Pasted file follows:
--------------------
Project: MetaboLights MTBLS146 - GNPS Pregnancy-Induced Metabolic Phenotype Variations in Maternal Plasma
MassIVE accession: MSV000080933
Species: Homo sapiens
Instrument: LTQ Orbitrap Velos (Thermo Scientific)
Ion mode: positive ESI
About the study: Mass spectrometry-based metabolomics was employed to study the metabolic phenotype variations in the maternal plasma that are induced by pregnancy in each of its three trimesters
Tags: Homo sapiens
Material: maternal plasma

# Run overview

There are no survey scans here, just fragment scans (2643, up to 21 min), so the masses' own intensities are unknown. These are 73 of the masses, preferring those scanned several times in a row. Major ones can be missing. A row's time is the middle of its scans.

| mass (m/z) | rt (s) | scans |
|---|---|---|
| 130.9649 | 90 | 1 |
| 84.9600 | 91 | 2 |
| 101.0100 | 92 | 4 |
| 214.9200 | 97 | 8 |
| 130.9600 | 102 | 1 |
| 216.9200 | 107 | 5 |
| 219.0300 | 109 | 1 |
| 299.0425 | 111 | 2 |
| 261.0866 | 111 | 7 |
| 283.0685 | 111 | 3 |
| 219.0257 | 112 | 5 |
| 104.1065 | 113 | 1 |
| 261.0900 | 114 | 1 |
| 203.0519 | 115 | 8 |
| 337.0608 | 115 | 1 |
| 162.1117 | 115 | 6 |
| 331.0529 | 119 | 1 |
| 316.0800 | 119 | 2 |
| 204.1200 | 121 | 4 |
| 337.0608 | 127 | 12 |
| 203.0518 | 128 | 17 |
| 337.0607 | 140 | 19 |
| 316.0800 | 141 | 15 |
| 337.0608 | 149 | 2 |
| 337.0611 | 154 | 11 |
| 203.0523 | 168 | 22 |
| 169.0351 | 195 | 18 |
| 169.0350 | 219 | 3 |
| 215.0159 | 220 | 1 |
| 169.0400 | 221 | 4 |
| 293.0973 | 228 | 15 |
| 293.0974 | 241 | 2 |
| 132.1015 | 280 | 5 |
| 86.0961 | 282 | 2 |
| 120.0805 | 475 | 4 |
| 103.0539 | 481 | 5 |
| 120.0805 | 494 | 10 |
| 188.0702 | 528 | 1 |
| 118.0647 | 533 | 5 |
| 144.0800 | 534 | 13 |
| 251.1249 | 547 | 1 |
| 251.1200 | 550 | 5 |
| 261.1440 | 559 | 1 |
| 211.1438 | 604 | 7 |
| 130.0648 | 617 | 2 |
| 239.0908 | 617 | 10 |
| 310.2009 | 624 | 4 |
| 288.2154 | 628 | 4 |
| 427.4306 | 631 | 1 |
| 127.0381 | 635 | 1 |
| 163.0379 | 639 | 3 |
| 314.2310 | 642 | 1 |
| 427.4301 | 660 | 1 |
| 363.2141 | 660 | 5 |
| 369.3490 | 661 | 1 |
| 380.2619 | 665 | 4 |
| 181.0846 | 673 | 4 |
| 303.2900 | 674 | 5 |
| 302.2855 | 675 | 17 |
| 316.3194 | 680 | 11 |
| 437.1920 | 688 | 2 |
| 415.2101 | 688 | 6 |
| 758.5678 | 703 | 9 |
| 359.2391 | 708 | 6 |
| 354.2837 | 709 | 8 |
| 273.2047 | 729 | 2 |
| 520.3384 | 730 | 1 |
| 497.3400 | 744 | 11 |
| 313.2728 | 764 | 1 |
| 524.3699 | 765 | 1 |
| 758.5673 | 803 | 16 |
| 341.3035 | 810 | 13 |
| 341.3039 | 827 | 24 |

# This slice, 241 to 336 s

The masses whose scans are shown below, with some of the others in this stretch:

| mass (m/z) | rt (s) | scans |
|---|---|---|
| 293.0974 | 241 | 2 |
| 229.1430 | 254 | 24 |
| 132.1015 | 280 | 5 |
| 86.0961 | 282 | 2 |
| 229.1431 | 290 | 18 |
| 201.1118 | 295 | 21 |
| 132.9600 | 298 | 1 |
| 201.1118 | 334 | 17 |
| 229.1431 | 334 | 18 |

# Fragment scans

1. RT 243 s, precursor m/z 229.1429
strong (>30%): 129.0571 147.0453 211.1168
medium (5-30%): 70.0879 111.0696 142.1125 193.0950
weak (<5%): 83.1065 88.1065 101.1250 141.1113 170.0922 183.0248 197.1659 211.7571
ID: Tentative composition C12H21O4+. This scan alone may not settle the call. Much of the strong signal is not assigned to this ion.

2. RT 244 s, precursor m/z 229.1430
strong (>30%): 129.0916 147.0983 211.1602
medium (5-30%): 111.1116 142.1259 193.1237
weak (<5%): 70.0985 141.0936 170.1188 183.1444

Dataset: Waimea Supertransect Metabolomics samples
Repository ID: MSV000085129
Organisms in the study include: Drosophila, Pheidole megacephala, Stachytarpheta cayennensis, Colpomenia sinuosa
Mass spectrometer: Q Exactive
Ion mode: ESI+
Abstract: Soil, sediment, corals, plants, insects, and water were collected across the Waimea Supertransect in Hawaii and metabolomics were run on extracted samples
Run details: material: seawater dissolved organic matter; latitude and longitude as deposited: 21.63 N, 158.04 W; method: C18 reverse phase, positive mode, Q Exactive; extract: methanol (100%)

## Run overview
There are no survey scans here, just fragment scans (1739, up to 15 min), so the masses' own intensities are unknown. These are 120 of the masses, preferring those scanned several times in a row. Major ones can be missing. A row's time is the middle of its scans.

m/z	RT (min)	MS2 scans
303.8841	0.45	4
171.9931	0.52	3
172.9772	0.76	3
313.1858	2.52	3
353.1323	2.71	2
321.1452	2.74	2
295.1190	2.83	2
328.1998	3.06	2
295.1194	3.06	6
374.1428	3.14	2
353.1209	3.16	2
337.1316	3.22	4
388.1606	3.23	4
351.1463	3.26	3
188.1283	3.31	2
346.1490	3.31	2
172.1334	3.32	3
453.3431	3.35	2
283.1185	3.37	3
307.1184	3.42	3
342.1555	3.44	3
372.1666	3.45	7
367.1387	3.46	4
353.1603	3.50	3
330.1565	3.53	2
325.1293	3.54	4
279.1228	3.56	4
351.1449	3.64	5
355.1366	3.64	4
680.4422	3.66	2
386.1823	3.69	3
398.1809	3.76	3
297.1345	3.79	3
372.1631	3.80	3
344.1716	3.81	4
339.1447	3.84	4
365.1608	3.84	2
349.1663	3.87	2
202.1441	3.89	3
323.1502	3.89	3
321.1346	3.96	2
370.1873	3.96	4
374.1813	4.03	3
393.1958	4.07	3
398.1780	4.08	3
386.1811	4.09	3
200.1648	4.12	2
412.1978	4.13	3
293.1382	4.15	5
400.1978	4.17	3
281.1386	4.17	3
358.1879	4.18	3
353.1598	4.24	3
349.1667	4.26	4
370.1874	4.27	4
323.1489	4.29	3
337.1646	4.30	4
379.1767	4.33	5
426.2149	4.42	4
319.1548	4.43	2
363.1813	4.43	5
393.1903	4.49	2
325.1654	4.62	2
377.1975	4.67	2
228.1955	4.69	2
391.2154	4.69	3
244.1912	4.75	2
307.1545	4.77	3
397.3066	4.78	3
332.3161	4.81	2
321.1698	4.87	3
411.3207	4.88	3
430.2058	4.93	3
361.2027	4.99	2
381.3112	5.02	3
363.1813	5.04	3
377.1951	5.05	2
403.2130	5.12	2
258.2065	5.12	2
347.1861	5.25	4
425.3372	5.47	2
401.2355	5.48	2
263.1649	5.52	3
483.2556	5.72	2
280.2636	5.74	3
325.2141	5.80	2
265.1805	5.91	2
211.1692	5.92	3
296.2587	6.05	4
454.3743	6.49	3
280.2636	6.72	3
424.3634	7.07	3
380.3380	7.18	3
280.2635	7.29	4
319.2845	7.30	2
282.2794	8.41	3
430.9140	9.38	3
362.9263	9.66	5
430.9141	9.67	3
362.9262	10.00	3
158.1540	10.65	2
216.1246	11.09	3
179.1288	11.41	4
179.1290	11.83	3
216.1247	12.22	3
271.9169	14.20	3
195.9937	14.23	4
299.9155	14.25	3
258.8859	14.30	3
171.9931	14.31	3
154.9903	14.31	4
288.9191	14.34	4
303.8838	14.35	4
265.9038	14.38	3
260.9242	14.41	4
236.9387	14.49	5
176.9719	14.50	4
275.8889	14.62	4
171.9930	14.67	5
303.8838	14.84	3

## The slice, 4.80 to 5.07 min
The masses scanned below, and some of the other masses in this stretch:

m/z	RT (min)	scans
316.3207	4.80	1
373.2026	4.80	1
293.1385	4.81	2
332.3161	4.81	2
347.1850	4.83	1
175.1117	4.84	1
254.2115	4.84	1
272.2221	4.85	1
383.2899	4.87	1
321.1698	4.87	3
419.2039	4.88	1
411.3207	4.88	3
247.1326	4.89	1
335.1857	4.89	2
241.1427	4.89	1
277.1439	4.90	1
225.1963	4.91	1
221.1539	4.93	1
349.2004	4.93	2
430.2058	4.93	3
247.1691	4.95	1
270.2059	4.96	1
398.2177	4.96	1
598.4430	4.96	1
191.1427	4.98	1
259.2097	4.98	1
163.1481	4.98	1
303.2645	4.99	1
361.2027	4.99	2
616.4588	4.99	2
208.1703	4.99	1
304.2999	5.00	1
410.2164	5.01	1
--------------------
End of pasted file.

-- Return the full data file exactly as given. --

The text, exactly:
Project: MetaboLights MTBLS146 - GNPS Pregnancy-Induced Metabolic Phenotype Variations in Maternal Plasma
MassIVE accession: MSV000080933
Species: Homo sapiens
Instrument: LTQ Orbitrap Velos (Thermo Scientific)
Ion mode: positive ESI
About the study: Mass spectrometry-based metabolomics was employed to study the metabolic phenotype variations in the maternal plasma that are induced by pregnancy in each of its three trimesters
Tags: Homo sapiens
Material: maternal plasma

# Run overview

There are no survey scans here, just fragment scans (2643, up to 21 min), so the masses' own intensities are unknown. These are 73 of the masses, preferring those scanned several times in a row. Major ones can be missing. A row's time is the middle of its scans.

| mass (m/z) | rt (s) | scans |
|---|---|---|
| 130.9649 | 90 | 1 |
| 84.9600 | 91 | 2 |
| 101.0100 | 92 | 4 |
| 214.9200 | 97 | 8 |
| 130.9600 | 102 | 1 |
| 216.9200 | 107 | 5 |
| 219.0300 | 109 | 1 |
| 299.0425 | 111 | 2 |
| 261.0866 | 111 | 7 |
| 283.0685 | 111 | 3 |
| 219.0257 | 112 | 5 |
| 104.1065 | 113 | 1 |
| 261.0900 | 114 | 1 |
| 203.0519 | 115 | 8 |
| 337.0608 | 115 | 1 |
| 162.1117 | 115 | 6 |
| 331.0529 | 119 | 1 |
| 316.0800 | 119 | 2 |
| 204.1200 | 121 | 4 |
| 337.0608 | 127 | 12 |
| 203.0518 | 128 | 17 |
| 337.0607 | 140 | 19 |
| 316.0800 | 141 | 15 |
| 337.0608 | 149 | 2 |
| 337.0611 | 154 | 11 |
| 203.0523 | 168 | 22 |
| 169.0351 | 195 | 18 |
| 169.0350 | 219 | 3 |
| 215.0159 | 220 | 1 |
| 169.0400 | 221 | 4 |
| 293.0973 | 228 | 15 |
| 293.0974 | 241 | 2 |
| 132.1015 | 280 | 5 |
| 86.0961 | 282 | 2 |
| 120.0805 | 475 | 4 |
| 103.0539 | 481 | 5 |
| 120.0805 | 494 | 10 |
| 188.0702 | 528 | 1 |
| 118.0647 | 533 | 5 |
| 144.0800 | 534 | 13 |
| 251.1249 | 547 | 1 |
| 251.1200 | 550 | 5 |
| 261.1440 | 559 | 1 |
| 211.1438 | 604 | 7 |
| 130.0648 | 617 | 2 |
| 239.0908 | 617 | 10 |
| 310.2009 | 624 | 4 |
| 288.2154 | 628 | 4 |
| 427.4306 | 631 | 1 |
| 127.0381 | 635 | 1 |
| 163.0379 | 639 | 3 |
| 314.2310 | 642 | 1 |
| 427.4301 | 660 | 1 |
| 363.2141 | 660 | 5 |
| 369.3490 | 661 | 1 |
| 380.2619 | 665 | 4 |
| 181.0846 | 673 | 4 |
| 303.2900 | 674 | 5 |
| 302.2855 | 675 | 17 |
| 316.3194 | 680 | 11 |
| 437.1920 | 688 | 2 |
| 415.2101 | 688 | 6 |
| 758.5678 | 703 | 9 |
| 359.2391 | 708 | 6 |
| 354.2837 | 709 | 8 |
| 273.2047 | 729 | 2 |
| 520.3384 | 730 | 1 |
| 497.3400 | 744 | 11 |
| 313.2728 | 764 | 1 |
| 524.3699 | 765 | 1 |
| 758.5673 | 803 | 16 |
| 341.3035 | 810 | 13 |
| 341.3039 | 827 | 24 |

# This slice, 241 to 336 s

The masses whose scans are shown below, with some of the others in this stretch:

| mass (m/z) | rt (s) | scans |
|---|---|---|
| 293.0974 | 241 | 2 |
| 229.1430 | 254 | 24 |
| 132.1015 | 280 | 5 |
| 86.0961 | 282 | 2 |
| 229.1431 | 290 | 18 |
| 201.1118 | 295 | 21 |
| 132.9600 | 298 | 1 |
| 201.1118 | 334 | 17 |
| 229.1431 | 334 | 18 |

# Fragment scans

1. RT 243 s, precursor m/z 229.1429
strong (>30%): 129.0571 147.0453 211.1168
medium (5-30%): 70.0879 111.0696 142.1125 193.0950
weak (<5%): 83.1065 88.1065 101.1250 141.1113 170.0922 183.0248 197.1659 211.7571
ID: Tentative composition C12H21O4+. This scan alone may not settle the call. Much of the strong signal is not assigned to this ion.

2. RT 244 s, precursor m/z 229.1430
strong (>30%): 129.0916 147.0983 211.1602
medium (5-30%): 111.1116 142.1259 193.1237
weak (<5%): 70.0985 141.0936 170.1188 183.1444

Dataset: Waimea Supertransect Metabolomics samples
Repository ID: MSV000085129
Organisms in the study include: Drosophila, Pheidole megacephala, Stachytarpheta cayennensis, Colpomenia sinuosa
Mass spectrometer: Q Exactive
Ion mode: ESI+
Abstract: Soil, sediment, corals, plants, insects, and water were collected across the Waimea Supertransect in Hawaii and metabolomics were run on extracted samples
Run details: material: seawater dissolved organic matter; latitude and longitude as deposited: 21.63 N, 158.04 W; method: C18 reverse phase, positive mode, Q Exactive; extract: methanol (100%)

## Run overview
There are no survey scans here, just fragment scans (1739, up to 15 min), so the masses' own intensities are unknown. These are 120 of the masses, preferring those scanned several times in a row. Major ones can be missing. A row's time is the middle of its scans.

m/z	RT (min)	MS2 scans
303.8841	0.45	4
171.9931	0.52	3
172.9772	0.76	3
313.1858	2.52	3
353.1323	2.71	2
321.1452	2.74	2
295.1190	2.83	2
328.1998	3.06	2
295.1194	3.06	6
374.1428	3.14	2
353.1209	3.16	2
337.1316	3.22	4
388.1606	3.23	4
351.1463	3.26	3
188.1283	3.31	2
346.1490	3.31	2
172.1334	3.32	3
453.3431	3.35	2
283.1185	3.37	3
307.1184	3.42	3
342.1555	3.44	3
372.1666	3.45	7
367.1387	3.46	4
353.1603	3.50	3
330.1565	3.53	2
325.1293	3.54	4
279.1228	3.56	4
351.1449	3.64	5
355.1366	3.64	4
680.4422	3.66	2
386.1823	3.69	3
398.1809	3.76	3
297.1345	3.79	3
372.1631	3.80	3
344.1716	3.81	4
339.1447	3.84	4
365.1608	3.84	2
349.1663	3.87	2
202.1441	3.89	3
323.1502	3.89	3
321.1346	3.96	2
370.1873	3.96	4
374.1813	4.03	3
393.1958	4.07	3
398.1780	4.08	3
386.1811	4.09	3
200.1648	4.12	2
412.1978	4.13	3
293.1382	4.15	5
400.1978	4.17	3
281.1386	4.17	3
358.1879	4.18	3
353.1598	4.24	3
349.1667	4.26	4
370.1874	4.27	4
323.1489	4.29	3
337.1646	4.30	4
379.1767	4.33	5
426.2149	4.42	4
319.1548	4.43	2
363.1813	4.43	5
393.1903	4.49	2
325.1654	4.62	2
377.1975	4.67	2
228.1955	4.69	2
391.2154	4.69	3
244.1912	4.75	2
307.1545	4.77	3
397.3066	4.78	3
332.3161	4.81	2
321.1698	4.87	3
411.3207	4.88	3
430.2058	4.93	3
361.2027	4.99	2
381.3112	5.02	3
363.1813	5.04	3
377.1951	5.05	2
403.2130	5.12	2
258.2065	5.12	2
347.1861	5.25	4
425.3372	5.47	2
401.2355	5.48	2
263.1649	5.52	3
483.2556	5.72	2
280.2636	5.74	3
325.2141	5.80	2
265.1805	5.91	2
211.1692	5.92	3
296.2587	6.05	4
454.3743	6.49	3
280.2636	6.72	3
424.3634	7.07	3
380.3380	7.18	3
280.2635	7.29	4
319.2845	7.30	2
282.2794	8.41	3
430.9140	9.38	3
362.9263	9.66	5
430.9141	9.67	3
362.9262	10.00	3
158.1540	10.65	2
216.1246	11.09	3
179.1288	11.41	4
179.1290	11.83	3
216.1247	12.22	3
271.9169	14.20	3
195.9937	14.23	4
299.9155	14.25	3
258.8859	14.30	3
171.9931	14.31	3
154.9903	14.31	4
288.9191	14.34	4
303.8838	14.35	4
265.9038	14.38	3
260.9242	14.41	4
236.9387	14.49	5
176.9719	14.50	4
275.8889	14.62	4
171.9930	14.67	5
303.8838	14.84	3

## The slice, 4.80 to 5.07 min
The masses scanned below, and some of the other masses in this stretch:

m/z	RT (min)	scans
316.3207	4.80	1
373.2026	4.80	1
293.1385	4.81	2
332.3161	4.81	2
347.1850	4.83	1
175.1117	4.84	1
254.2115	4.84	1
272.2221	4.85	1
383.2899	4.87	1
321.1698	4.87	3
419.2039	4.88	1
411.3207	4.88	3
247.1326	4.89	1
335.1857	4.89	2
241.1427	4.89	1
277.1439	4.90	1
225.1963	4.91	1
221.1539	4.93	1
349.2004	4.93	2
430.2058	4.93	3
247.1691	4.95	1
270.2059	4.96	1
398.2177	4.96	1
598.4430	4.96	1
191.1427	4.98	1
259.2097	4.98	1
163.1481	4.98	1
303.2645	4.99	1
361.2027	4.99	2
616.4588	4.99	2
208.1703	4.99	1
304.2999	5.00	1
410.2164	5.01	1